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Take the Idaho Ironhorse Challenge!

One Horse & Rider
Nine Days
Four Hundred Sixty Five Miles

2015 Lost N' Lava Trails
Images by Merri Melde


October 11/12/13

Autumn Sun is the third and final leg of the Idaho Ironhorse!

Autumn Sun Pioneer - Merri Melde photos

Dave Rabe Crowned 2019 Idaho IronButt Winner

October 15 2019
by Merri Melde-Endurance.net

Nevada endurance rider Dave Rabe (73,000+ AERC miles) - with his matchless, accomplished gray equine companions White Cloud (10,000+ AERC miles), Rushcreek Okay (9000+ AERC miles), and Chey’s Cocamoe Joe (6700+ AERC miles) - is the winner of Idaho’s inaugural Idaho IronButt award after crossing the finish line of day 3 of the Autumn Sun Pioneer endurance ride on October 13.

This unique and demanding Idaho Ironhorse Challenge - 465 miles, nine days - took place over the summer and fall at the 3-day City of Rocks Pioneer near Almo, 3-day Top O’ the World Pioneer near Spencer, and 3-day Autumn Sun Pioneer near Gooding.

Nance Worman’s mare Second Chance Fance was the last rider-horse in the running for the ultimate Idaho Ironhorse award (all 465 miles with one horse), but she couldn’t quite pull it off, Fancy being unable to start the final day of Autumn Sun.

Dave was the only rider to complete all 465 miles aboard three of his horses, to receive the IronButt award. “It was easy,” he quipped, “Just ride 3 different horses.” Despite the frigid temperatures and howling winds, he of course wore shorts and made other riders bundled in layers look pretty wimpy.

Shyla Williams and her mare Bes Soumra Bint Karah completed all 9 days of the rides combining 25-mile and 50-mile distances.

Six horse and rider teams completed the Limited Distance rides all 9 days. Carrie Johnson and Payback Daysea Duke won first place in this division. Marlene Moss and SA Alamo finished second, with her husband Stace Moss and Cerro Blanco third. Fourth was Catherine Cook and HMR Diamonds R Forever. Fifth and sixth were daughter-mother team of Kaili Worth aboard Red, and Sandy Smallwood aboard Ty.

The Idaho IronHorse Challenge was arranged and overseen by the four Jessicas: (head vet Heinrick, vet Simons, Top O’ the World ride manager Cobbley, Autumn Sun ride manager Huber). It was endlessly entertaining when anybody hollered "Jessica!"

Congratulations to all the 2019 Idaho IronHorse champions!

Trails: two-track and Jeep-track through the high desert. This is a desert ride in Idaho, hoof protection is mandatory. If you are unaccustomed to dealing with desert terrain, including some rock you may consider using boots or pads.

Be prepared for any weather!

2018 Inaugural Autumn Sun Pioneer

October 3 2018

There was a hole in the southwest Idaho ride calendar with the long-established Owyhee Canyonlands no longer leaving tracks across the Owyhee Desert. Lynn White and Jessica Huber as co-ride managers stepped up to fill that gap over the weekend of September 28-30 with the Autumn Sun Pioneer, near Gooding, Idaho.

Lynn White took it on because she likes and knows the trails in that area. (She had put on a nearby 2-day ride a couple of years ago.) First-time ride manager Jessica Huber took it on because, as she said, "I'm twisted! I love it!"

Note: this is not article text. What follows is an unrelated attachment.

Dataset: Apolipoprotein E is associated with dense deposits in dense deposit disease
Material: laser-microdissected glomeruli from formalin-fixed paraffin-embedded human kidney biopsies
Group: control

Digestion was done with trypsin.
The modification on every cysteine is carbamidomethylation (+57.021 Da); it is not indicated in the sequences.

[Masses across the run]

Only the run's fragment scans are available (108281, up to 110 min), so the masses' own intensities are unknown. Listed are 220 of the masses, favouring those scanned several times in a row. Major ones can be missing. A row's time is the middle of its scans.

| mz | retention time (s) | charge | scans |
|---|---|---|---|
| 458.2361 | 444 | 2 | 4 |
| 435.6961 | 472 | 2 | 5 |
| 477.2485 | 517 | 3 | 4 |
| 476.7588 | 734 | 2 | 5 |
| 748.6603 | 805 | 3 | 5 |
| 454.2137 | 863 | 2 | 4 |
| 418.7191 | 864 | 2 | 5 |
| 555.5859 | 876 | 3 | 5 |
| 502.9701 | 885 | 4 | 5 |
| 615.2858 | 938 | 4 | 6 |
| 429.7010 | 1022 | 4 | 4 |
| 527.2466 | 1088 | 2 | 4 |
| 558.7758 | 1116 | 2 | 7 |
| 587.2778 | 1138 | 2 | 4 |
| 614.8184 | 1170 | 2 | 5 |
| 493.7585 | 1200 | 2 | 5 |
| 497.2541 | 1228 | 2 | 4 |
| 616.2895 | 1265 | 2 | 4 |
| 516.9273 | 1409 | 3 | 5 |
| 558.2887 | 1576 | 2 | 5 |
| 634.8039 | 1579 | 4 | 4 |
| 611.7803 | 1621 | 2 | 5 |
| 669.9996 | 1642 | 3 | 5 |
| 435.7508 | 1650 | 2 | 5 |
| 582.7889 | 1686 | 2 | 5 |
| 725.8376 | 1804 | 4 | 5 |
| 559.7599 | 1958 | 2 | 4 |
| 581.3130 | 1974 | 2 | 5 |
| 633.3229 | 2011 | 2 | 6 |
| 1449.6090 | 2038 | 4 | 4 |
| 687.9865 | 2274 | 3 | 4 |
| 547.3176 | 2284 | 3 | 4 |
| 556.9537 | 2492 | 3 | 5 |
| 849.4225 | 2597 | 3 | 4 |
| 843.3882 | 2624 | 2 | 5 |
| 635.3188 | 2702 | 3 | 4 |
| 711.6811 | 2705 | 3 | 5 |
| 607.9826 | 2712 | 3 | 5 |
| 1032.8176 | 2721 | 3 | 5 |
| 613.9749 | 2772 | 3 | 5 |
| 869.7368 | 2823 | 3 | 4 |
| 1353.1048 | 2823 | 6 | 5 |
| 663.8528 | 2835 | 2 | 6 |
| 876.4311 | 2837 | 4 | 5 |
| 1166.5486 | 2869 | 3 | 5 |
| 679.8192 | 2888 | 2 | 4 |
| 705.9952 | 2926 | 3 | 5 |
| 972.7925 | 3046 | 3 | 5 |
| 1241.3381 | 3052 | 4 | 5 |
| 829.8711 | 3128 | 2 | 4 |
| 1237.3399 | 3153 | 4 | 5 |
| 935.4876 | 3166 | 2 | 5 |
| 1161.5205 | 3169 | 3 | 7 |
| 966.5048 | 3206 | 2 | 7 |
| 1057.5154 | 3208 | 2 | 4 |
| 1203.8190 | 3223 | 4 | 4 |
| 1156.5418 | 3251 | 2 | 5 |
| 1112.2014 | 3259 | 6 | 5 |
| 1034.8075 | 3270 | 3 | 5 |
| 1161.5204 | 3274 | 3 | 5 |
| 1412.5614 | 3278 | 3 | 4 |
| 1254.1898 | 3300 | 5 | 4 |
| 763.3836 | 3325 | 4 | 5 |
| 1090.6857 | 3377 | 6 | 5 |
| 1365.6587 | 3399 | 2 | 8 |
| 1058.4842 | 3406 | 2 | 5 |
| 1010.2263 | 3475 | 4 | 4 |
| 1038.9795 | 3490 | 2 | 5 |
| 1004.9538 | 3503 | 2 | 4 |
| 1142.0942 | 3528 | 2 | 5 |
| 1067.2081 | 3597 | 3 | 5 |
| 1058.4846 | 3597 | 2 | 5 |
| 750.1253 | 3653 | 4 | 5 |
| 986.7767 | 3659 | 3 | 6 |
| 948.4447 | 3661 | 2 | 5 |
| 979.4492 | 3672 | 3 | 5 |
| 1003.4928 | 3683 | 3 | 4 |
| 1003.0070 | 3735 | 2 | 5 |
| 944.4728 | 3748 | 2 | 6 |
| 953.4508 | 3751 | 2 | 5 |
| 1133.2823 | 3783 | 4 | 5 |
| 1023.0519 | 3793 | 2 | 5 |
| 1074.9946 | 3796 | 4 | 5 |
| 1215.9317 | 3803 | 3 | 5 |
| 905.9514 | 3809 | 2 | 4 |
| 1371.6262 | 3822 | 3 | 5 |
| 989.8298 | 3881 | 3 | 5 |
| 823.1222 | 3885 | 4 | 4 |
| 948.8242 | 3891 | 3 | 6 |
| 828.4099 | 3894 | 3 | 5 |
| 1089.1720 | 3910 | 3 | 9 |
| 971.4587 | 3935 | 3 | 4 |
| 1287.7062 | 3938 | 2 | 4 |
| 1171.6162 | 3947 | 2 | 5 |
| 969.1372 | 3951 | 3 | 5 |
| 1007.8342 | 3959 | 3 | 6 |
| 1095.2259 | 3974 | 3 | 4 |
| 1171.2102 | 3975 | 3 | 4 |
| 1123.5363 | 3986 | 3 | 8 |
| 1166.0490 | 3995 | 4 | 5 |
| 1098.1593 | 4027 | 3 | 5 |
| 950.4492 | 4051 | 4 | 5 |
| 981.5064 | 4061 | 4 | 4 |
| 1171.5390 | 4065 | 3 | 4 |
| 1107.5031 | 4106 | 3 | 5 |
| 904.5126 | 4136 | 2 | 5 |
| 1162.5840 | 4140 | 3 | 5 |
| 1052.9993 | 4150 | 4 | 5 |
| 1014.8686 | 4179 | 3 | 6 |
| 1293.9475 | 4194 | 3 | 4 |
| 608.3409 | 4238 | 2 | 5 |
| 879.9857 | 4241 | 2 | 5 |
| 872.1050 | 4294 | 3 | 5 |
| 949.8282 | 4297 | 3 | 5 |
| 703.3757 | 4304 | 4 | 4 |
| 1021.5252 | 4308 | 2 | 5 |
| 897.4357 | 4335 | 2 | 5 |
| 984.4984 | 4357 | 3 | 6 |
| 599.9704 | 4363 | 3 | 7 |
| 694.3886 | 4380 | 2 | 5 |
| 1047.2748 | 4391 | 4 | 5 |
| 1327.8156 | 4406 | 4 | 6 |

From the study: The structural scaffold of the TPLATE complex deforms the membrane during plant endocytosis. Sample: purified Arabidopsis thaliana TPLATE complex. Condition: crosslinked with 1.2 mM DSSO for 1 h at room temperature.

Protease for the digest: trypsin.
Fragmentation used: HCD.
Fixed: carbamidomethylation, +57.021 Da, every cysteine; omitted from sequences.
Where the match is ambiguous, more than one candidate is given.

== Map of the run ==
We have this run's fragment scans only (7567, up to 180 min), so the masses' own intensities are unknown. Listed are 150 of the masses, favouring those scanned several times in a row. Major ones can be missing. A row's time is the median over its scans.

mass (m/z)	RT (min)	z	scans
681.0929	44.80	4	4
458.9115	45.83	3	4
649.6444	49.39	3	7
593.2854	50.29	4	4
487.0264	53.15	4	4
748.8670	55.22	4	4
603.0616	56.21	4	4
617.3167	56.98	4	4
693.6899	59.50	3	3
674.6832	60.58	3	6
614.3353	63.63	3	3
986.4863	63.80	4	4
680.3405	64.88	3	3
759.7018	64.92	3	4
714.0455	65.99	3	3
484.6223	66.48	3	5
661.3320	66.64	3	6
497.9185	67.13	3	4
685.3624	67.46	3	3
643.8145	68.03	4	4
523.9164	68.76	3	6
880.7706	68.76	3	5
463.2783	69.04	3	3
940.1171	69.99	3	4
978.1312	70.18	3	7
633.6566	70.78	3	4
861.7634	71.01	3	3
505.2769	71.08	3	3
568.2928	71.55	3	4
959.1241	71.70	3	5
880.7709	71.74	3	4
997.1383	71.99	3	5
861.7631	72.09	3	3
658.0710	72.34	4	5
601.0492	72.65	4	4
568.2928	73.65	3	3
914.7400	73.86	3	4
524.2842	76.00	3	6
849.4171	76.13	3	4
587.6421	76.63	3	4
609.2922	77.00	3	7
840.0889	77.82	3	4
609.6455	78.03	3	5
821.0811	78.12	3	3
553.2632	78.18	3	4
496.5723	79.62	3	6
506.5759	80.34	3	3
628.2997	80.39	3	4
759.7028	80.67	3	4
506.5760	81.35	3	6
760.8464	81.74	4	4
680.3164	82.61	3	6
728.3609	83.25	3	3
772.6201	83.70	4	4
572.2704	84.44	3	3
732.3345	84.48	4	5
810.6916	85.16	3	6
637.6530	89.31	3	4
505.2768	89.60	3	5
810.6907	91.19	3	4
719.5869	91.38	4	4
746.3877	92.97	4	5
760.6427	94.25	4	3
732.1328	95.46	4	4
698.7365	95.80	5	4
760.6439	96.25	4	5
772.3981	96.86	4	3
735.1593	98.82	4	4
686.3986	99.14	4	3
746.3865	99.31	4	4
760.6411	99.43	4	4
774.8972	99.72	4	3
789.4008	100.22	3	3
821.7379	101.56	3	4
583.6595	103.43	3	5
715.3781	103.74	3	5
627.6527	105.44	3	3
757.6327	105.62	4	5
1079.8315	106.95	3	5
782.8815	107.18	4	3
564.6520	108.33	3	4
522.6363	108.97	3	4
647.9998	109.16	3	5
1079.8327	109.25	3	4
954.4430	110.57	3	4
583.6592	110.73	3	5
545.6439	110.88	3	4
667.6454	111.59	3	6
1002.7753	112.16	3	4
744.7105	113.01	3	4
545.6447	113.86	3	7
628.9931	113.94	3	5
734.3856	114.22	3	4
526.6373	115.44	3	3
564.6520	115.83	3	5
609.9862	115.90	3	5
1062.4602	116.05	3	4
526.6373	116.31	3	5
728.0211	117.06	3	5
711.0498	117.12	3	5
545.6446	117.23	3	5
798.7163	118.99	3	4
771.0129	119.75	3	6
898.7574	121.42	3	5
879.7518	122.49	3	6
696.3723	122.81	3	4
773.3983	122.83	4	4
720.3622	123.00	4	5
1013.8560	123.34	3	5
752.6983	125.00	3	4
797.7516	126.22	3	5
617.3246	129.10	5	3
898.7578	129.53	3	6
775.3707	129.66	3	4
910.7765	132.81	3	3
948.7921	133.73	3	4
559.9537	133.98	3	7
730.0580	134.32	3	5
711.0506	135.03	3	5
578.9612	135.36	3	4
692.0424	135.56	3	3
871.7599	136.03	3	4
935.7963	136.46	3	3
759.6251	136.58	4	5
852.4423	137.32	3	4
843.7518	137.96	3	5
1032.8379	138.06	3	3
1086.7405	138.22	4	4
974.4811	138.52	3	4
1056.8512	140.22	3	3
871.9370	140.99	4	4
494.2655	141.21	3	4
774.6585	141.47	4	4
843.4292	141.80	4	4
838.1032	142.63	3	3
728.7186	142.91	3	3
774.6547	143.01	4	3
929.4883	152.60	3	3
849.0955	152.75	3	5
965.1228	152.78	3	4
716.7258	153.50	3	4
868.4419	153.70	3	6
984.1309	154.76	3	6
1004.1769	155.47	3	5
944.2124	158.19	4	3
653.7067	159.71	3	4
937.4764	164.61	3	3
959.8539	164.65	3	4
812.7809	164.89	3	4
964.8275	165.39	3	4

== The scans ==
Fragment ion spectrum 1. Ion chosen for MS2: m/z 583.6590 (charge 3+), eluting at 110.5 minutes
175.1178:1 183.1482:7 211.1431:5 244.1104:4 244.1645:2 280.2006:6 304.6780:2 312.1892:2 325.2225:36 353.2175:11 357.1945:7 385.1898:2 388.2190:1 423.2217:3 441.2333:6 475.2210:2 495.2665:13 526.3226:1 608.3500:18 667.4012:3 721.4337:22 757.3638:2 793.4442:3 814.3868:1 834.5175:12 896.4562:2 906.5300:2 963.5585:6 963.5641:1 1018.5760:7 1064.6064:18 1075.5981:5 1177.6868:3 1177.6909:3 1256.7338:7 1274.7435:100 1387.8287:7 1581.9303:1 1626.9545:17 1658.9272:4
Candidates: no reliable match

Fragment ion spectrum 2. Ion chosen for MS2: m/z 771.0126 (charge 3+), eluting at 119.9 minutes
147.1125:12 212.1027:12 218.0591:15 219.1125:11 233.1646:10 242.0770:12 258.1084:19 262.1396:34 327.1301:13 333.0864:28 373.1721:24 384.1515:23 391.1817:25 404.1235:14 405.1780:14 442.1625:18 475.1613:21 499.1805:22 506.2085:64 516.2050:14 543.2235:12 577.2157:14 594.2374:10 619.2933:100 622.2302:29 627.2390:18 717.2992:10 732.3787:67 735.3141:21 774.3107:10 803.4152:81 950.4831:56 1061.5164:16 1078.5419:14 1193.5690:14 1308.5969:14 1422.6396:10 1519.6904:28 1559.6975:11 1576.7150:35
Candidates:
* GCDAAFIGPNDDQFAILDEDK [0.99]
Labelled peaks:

A big blow came when private land owners, who'd agreed to provide a nice, convenient base camp, suddenly announced a tripling in their camping prices, just 2 months before the ride. New private land owners Pat and Colleen Lockwood stepped in and saved the day (and the ride) by offering their space (bringing tears of gratitude), and Ridecampers had a great little field on an old homestead, tucked at the base of the Bennett Hills.

A good turnout contributed to the success of this inaugural 3-day ride, with riders from near, and from as far away as Alberta, Canada (the Wadeys!). Trails wound through the sagebrush desert and up an into the nearby Bennett Hills, highlighted by a special hoodoo-filled canyon - the wind-carved monoliths made of tuff created by volcanic ash fall (and hereafter named Mad Cow Canyon, at the top of which is hereafter named Mad Cow Junction).

So called because the morning of Day 1 I was up there waiting to photograph the 23 riders on the 50 miler and the 16 riders on the 25. Which I started to do. Now bear in mind this was the weekend cowboys were starting to round up their cows for the winter and push them out of the hills. I didn't see any cowboys, but I did see a few calves heading up the canyon between riders, and taking a right turn down the road towards civilization. And then there was this cow: a she-devil psycho bovine. She appeared heading up the road towards me… and when she saw me from 30 feet away, she just sprouted devil horns and CHARGED me.

I turned to run, and tripped and fell and that's what saved me. Instead of crashing into me, she ran right over the top of me… as I was buried into the ground all I could think of was, "$h*t! My cameras! I have to shoot this ride!" I tried to hold them up while crouching into a tight ball and covering my head and neck. I felt her on top of me for a second, then laid motionless a few more seconds, until a rider said she was gone - halfway up the draw headed for Montana. "It was deliberate!" said Carlene Benson, who saw it happen.

I was skinned up and still stunned, but had riders coming up the road to shoot! Sadly I found that my best long lens (that I shoot 80% of my pictures with) was broke and had sagebrush stems sticking out of its innards. After shooting the rest of the riders with my second camera and smaller lens (which was dusted up but hopefully fine)… I found that Mad Cow had knocked the settings on that camera, so all those photos were overexposed and useless!